Located in camp Washington, on Colerain Ave., this jail was called the Cincinnati Workhouse because in the 1860s hard labor was considered as both a cure and a punishment for criminals. Its life span was from 1867 until 1988, and was demolished in 1990. Nicknamed the "Cincinnati Castle" because of its white Romanesque Gothic castle look, it sat on 26 acres of land that would later lay next to the I-75 Expressway. It was built to be seen and admired by the citizens of Cincinnati. It was surrounded by a landscaped park that also contained a lake. Up until around 1900 it was touted in all the guidebooks as one of the "must see" places to visit. Next door to the Workhouse was the children's House of Refuge which also resembled a castle fortress (see the Charities/Welfare section on the Religious page.)

Workhouse Park.jpg (135094 bytes)
Workhouse Park

   The 3 floors of 606 4x8 ft. cells were ill-lit and had no plumbing. The prisoners used slop buckets that were emptied daily into the sewer trough located in the towers at the corners of the building. The windows were located on the other side of the corridor connecting the cells. There was no way to cool the cells and the heating was very poor. The men were held in the south wing and the women were held in the north wing.
   By the turn-of-the-century the Workhouse held an average 2,500 to 3,000 prisoners. Most were short term, 3 months or less, for drunk and disorderly, vagrancy, prostitution. The violent criminals were held elsewhere. As the name implies the emphasis was on work/training so that the prisoners could find employment once they were released back into society and not return. Some of the contractors that used prison labor were: J. D. Hearne & Co., a shoemaker, Speckerman & Co. who ran the Cincinnati Family Laundry from the prison laundry facilities, Bromwell Brush & Wire Co. used prisoners to make brushes and Miles Greenwood & Co. hired prisoners for casting iron. Women prisoners made clothing, for prisoners and for contractors, they also did the cooking, there was a laundry, bakery.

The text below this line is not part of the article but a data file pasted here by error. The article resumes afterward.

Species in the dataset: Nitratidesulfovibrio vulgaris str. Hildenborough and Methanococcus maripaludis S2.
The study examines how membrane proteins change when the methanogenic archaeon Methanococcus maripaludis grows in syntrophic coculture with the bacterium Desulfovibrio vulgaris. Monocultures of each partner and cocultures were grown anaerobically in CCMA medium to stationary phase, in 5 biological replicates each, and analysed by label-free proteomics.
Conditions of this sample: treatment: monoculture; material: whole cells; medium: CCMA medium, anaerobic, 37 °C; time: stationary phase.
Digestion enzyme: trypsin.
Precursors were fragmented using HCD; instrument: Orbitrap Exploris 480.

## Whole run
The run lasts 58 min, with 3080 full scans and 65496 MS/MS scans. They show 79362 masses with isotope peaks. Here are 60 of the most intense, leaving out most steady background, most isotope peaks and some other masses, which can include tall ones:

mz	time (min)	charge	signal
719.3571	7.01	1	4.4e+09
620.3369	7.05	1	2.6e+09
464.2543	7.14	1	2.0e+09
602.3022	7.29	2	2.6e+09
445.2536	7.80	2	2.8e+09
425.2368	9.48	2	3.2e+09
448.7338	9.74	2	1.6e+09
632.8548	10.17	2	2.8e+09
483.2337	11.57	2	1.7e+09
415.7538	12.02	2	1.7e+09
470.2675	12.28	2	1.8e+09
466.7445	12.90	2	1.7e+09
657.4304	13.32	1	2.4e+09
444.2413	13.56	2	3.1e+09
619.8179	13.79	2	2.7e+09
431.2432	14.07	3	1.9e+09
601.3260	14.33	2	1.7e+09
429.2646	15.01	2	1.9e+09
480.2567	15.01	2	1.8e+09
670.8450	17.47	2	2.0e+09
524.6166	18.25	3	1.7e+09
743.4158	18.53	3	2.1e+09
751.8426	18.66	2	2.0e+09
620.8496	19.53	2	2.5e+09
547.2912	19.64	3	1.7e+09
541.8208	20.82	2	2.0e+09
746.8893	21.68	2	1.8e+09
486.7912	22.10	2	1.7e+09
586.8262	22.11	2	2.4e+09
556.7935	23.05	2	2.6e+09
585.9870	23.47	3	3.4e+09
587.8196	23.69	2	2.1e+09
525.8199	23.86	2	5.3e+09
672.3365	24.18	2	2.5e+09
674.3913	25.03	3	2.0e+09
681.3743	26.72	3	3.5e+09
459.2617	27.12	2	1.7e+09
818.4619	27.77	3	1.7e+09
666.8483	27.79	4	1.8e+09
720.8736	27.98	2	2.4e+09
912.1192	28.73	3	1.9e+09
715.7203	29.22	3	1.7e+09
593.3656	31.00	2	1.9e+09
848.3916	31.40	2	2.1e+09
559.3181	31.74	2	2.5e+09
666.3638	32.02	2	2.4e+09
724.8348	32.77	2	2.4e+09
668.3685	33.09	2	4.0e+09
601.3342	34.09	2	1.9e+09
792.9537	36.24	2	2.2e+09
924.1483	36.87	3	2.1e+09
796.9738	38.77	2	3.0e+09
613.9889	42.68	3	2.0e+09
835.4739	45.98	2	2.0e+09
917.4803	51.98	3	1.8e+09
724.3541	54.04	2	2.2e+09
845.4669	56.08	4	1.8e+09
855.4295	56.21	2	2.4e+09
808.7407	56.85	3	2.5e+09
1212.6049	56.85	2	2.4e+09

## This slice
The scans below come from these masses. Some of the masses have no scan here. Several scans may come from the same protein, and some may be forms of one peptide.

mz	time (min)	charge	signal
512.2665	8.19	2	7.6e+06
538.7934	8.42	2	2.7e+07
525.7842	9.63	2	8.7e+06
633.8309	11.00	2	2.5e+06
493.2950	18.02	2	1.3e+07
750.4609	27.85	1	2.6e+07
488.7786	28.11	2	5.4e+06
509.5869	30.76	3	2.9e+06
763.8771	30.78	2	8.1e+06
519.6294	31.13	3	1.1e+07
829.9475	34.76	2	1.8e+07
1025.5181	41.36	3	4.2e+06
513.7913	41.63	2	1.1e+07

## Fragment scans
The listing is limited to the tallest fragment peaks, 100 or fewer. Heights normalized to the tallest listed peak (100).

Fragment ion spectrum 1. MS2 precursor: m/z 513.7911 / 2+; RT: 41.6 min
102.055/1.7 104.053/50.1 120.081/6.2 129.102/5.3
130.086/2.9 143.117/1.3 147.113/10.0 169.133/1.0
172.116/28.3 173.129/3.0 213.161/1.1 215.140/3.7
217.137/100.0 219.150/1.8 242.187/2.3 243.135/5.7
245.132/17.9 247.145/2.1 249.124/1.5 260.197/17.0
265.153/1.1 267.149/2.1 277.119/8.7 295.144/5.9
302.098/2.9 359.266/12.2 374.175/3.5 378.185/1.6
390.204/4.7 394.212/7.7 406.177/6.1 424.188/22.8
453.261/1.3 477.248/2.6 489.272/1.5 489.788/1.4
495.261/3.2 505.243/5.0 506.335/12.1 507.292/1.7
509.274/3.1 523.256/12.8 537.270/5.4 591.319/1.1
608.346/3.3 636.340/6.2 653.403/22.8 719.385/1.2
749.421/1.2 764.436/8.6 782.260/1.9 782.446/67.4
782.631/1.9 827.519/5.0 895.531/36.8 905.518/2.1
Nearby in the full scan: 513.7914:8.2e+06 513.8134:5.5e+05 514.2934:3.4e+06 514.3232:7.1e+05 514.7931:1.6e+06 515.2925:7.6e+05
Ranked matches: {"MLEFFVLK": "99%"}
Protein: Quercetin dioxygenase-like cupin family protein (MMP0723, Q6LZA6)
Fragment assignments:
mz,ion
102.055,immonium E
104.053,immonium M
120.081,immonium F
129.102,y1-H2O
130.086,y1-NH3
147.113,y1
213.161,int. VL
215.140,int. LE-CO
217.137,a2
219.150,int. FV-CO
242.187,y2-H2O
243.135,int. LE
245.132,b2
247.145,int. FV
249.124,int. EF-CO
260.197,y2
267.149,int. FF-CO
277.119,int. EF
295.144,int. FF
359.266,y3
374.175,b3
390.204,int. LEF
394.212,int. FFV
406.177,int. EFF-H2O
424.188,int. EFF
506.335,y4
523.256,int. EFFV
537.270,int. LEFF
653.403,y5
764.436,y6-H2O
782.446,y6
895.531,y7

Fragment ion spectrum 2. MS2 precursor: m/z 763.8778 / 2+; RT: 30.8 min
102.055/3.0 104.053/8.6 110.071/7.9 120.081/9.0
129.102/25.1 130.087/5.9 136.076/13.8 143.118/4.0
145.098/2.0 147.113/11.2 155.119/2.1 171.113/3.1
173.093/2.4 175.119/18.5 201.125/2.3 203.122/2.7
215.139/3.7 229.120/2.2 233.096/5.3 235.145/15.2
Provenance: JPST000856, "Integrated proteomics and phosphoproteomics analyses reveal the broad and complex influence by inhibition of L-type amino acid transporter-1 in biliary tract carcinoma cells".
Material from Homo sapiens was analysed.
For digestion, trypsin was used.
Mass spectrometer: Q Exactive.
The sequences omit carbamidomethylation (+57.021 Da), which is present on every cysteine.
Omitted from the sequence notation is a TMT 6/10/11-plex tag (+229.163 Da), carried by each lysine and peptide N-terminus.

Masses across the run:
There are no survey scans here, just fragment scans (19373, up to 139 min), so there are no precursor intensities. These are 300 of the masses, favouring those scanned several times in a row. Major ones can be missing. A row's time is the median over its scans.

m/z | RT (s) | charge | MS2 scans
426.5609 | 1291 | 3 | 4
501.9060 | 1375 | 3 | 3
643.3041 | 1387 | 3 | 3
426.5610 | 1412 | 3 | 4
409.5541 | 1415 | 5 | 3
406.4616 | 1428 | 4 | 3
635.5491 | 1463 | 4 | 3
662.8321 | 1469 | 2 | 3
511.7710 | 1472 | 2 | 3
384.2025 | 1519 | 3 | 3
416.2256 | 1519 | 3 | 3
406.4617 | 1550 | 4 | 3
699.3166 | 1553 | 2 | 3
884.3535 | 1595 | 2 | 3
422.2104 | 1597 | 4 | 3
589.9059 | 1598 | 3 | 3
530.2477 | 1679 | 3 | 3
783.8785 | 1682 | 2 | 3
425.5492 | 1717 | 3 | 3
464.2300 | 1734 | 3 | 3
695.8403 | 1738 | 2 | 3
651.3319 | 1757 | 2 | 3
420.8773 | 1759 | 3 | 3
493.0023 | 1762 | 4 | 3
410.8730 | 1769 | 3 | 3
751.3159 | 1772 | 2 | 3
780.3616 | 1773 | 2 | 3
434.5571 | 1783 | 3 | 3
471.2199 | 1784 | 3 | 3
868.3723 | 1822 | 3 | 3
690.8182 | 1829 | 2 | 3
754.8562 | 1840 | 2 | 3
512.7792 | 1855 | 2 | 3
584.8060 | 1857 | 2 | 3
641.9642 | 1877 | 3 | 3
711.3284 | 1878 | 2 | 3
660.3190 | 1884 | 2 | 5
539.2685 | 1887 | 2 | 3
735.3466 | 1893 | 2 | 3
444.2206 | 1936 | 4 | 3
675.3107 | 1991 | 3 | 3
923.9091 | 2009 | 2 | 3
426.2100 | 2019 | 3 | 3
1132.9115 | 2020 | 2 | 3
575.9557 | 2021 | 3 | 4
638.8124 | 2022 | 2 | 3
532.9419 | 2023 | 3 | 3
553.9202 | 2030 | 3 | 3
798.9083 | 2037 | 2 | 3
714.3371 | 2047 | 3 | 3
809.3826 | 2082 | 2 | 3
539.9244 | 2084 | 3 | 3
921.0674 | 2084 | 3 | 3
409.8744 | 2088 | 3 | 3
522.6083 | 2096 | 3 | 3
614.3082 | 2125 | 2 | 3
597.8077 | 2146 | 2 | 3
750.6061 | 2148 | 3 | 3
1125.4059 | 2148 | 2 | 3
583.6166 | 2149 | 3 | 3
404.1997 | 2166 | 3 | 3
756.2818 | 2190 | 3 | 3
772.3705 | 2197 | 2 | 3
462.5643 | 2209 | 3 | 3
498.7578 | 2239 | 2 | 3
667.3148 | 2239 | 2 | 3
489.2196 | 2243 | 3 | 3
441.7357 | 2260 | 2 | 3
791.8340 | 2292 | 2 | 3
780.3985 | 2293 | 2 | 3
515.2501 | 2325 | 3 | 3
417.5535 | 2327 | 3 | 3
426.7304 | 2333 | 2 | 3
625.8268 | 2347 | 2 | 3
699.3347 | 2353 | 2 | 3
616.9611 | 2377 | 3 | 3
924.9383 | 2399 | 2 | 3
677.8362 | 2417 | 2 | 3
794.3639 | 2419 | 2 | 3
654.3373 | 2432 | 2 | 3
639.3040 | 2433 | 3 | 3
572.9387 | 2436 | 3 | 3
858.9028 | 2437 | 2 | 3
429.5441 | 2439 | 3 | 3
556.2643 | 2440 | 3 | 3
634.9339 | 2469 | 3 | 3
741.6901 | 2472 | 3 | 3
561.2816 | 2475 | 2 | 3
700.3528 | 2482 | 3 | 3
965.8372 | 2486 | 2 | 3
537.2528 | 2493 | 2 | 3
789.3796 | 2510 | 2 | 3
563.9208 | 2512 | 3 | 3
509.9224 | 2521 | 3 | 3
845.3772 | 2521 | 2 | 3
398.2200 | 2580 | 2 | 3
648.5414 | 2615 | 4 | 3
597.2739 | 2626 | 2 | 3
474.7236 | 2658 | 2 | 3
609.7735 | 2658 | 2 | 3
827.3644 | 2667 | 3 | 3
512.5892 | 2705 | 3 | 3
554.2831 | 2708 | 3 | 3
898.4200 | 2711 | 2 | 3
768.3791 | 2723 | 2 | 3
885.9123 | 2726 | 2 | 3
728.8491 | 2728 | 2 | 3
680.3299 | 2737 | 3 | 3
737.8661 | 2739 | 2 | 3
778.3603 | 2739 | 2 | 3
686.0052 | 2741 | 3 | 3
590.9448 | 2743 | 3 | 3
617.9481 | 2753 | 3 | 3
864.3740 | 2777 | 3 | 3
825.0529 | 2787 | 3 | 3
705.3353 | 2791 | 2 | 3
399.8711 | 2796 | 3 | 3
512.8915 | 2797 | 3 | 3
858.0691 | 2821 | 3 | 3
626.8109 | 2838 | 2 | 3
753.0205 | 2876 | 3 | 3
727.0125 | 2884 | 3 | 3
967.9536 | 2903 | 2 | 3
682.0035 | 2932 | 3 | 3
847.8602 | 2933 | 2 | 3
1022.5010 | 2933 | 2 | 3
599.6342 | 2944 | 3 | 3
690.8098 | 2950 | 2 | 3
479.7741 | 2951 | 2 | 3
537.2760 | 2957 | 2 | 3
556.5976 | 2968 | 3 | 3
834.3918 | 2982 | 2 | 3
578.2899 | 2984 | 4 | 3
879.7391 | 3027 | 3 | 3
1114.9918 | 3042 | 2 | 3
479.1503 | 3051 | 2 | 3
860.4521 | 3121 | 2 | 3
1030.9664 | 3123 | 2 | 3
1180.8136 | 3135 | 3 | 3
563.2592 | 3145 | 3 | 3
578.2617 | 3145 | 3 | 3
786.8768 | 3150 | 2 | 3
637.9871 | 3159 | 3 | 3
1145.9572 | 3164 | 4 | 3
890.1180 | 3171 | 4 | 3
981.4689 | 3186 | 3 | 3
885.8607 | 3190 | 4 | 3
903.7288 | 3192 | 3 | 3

In separate buildings were workrooms, bath houses and a hospital. Products made at the Workhouse carried the label "Made by Convict Labor" (see below.) The Workhouse became unprofitable for the city and it closed in 1920, after the Hamilton County Court House jail opened. This new facility soon became overcrowded and, in 1927, the Workhouse was reopened as the Community Correctional Institution. Between 1927 and 1988 renovations were made wherever possible.

 

Workhouse-bw.jpg (499847 bytes)        Workhouse-bw back.jpg (207873 bytes)

   Thanks to James Houchin, who is now working on a US Naval Base in Djibouti, Africa, I now know the story of the above card. An artist, Fred Burkhart, (burkhartstudios.com) who was living in Clifton at that time (1979) was sent to the workhouse for 30 days. While there he made a pen drawing of the building which he later made into a postcard. The "made by convict labor" was added as a joke. Apparently the Judge liked it so much he reduced his sentence to 17 days. You can actually see this drawing on his web site.  I understand Fred has terminal cancer and is now (2013) having his last exhibit in Chicago. James Houchin, by the way, was employed by the city of Cincinnati from 1979-1981 as a Cincinnati Correctional Officer.

 

Police Windshield.jpg (127115 bytes)
American ingenuity at work

 

Norwood Police Dept.jpg (49674 bytes)                Norwood (nat bank).jpg (89815 bytes)                  Norwood police-fire dept.jpg (82004 bytes)
        Norwood Police Dept.                   Norwood Police in a parade                 Norwood Police & Fire Dept.
front of the Norwood Bank   

 

Patrol House, Price Hill, Cincinnati.jpg (103985 bytes)    District 9 (now 3) 3201 Warsaw.jpg (96815 bytes)            Police-st Bernard.jpg (100871 bytes)
   Price  Hill District 9                                                                     St. Bernard Police Dept. 

   The Price Hill District 9 police station shown in the 1st card was built it 1907 at 3201 Warsaw Avenue. In 1927 when stations were being consolidated District 3, that was at 73 East McMicken Avenue, was moved to District 9 and District 9 was renamed District 3 which is its present designation. This building when built was designed to match the architecture of the library that can be seen to the right of the station in the 2nd, present day image.

Delta Ave. Patrol Station.jpg (385674 bytes)        The Precinct was The Delta Ave. Patrol Station.jpg (134881 bytes)
Delta Ave. Patrol Station  East End

   The Delta Avenue Patrol Station seen in the 1st postcard image is now known as the famous restaurant "The Precinct" as seen in the 2nd present day photograph.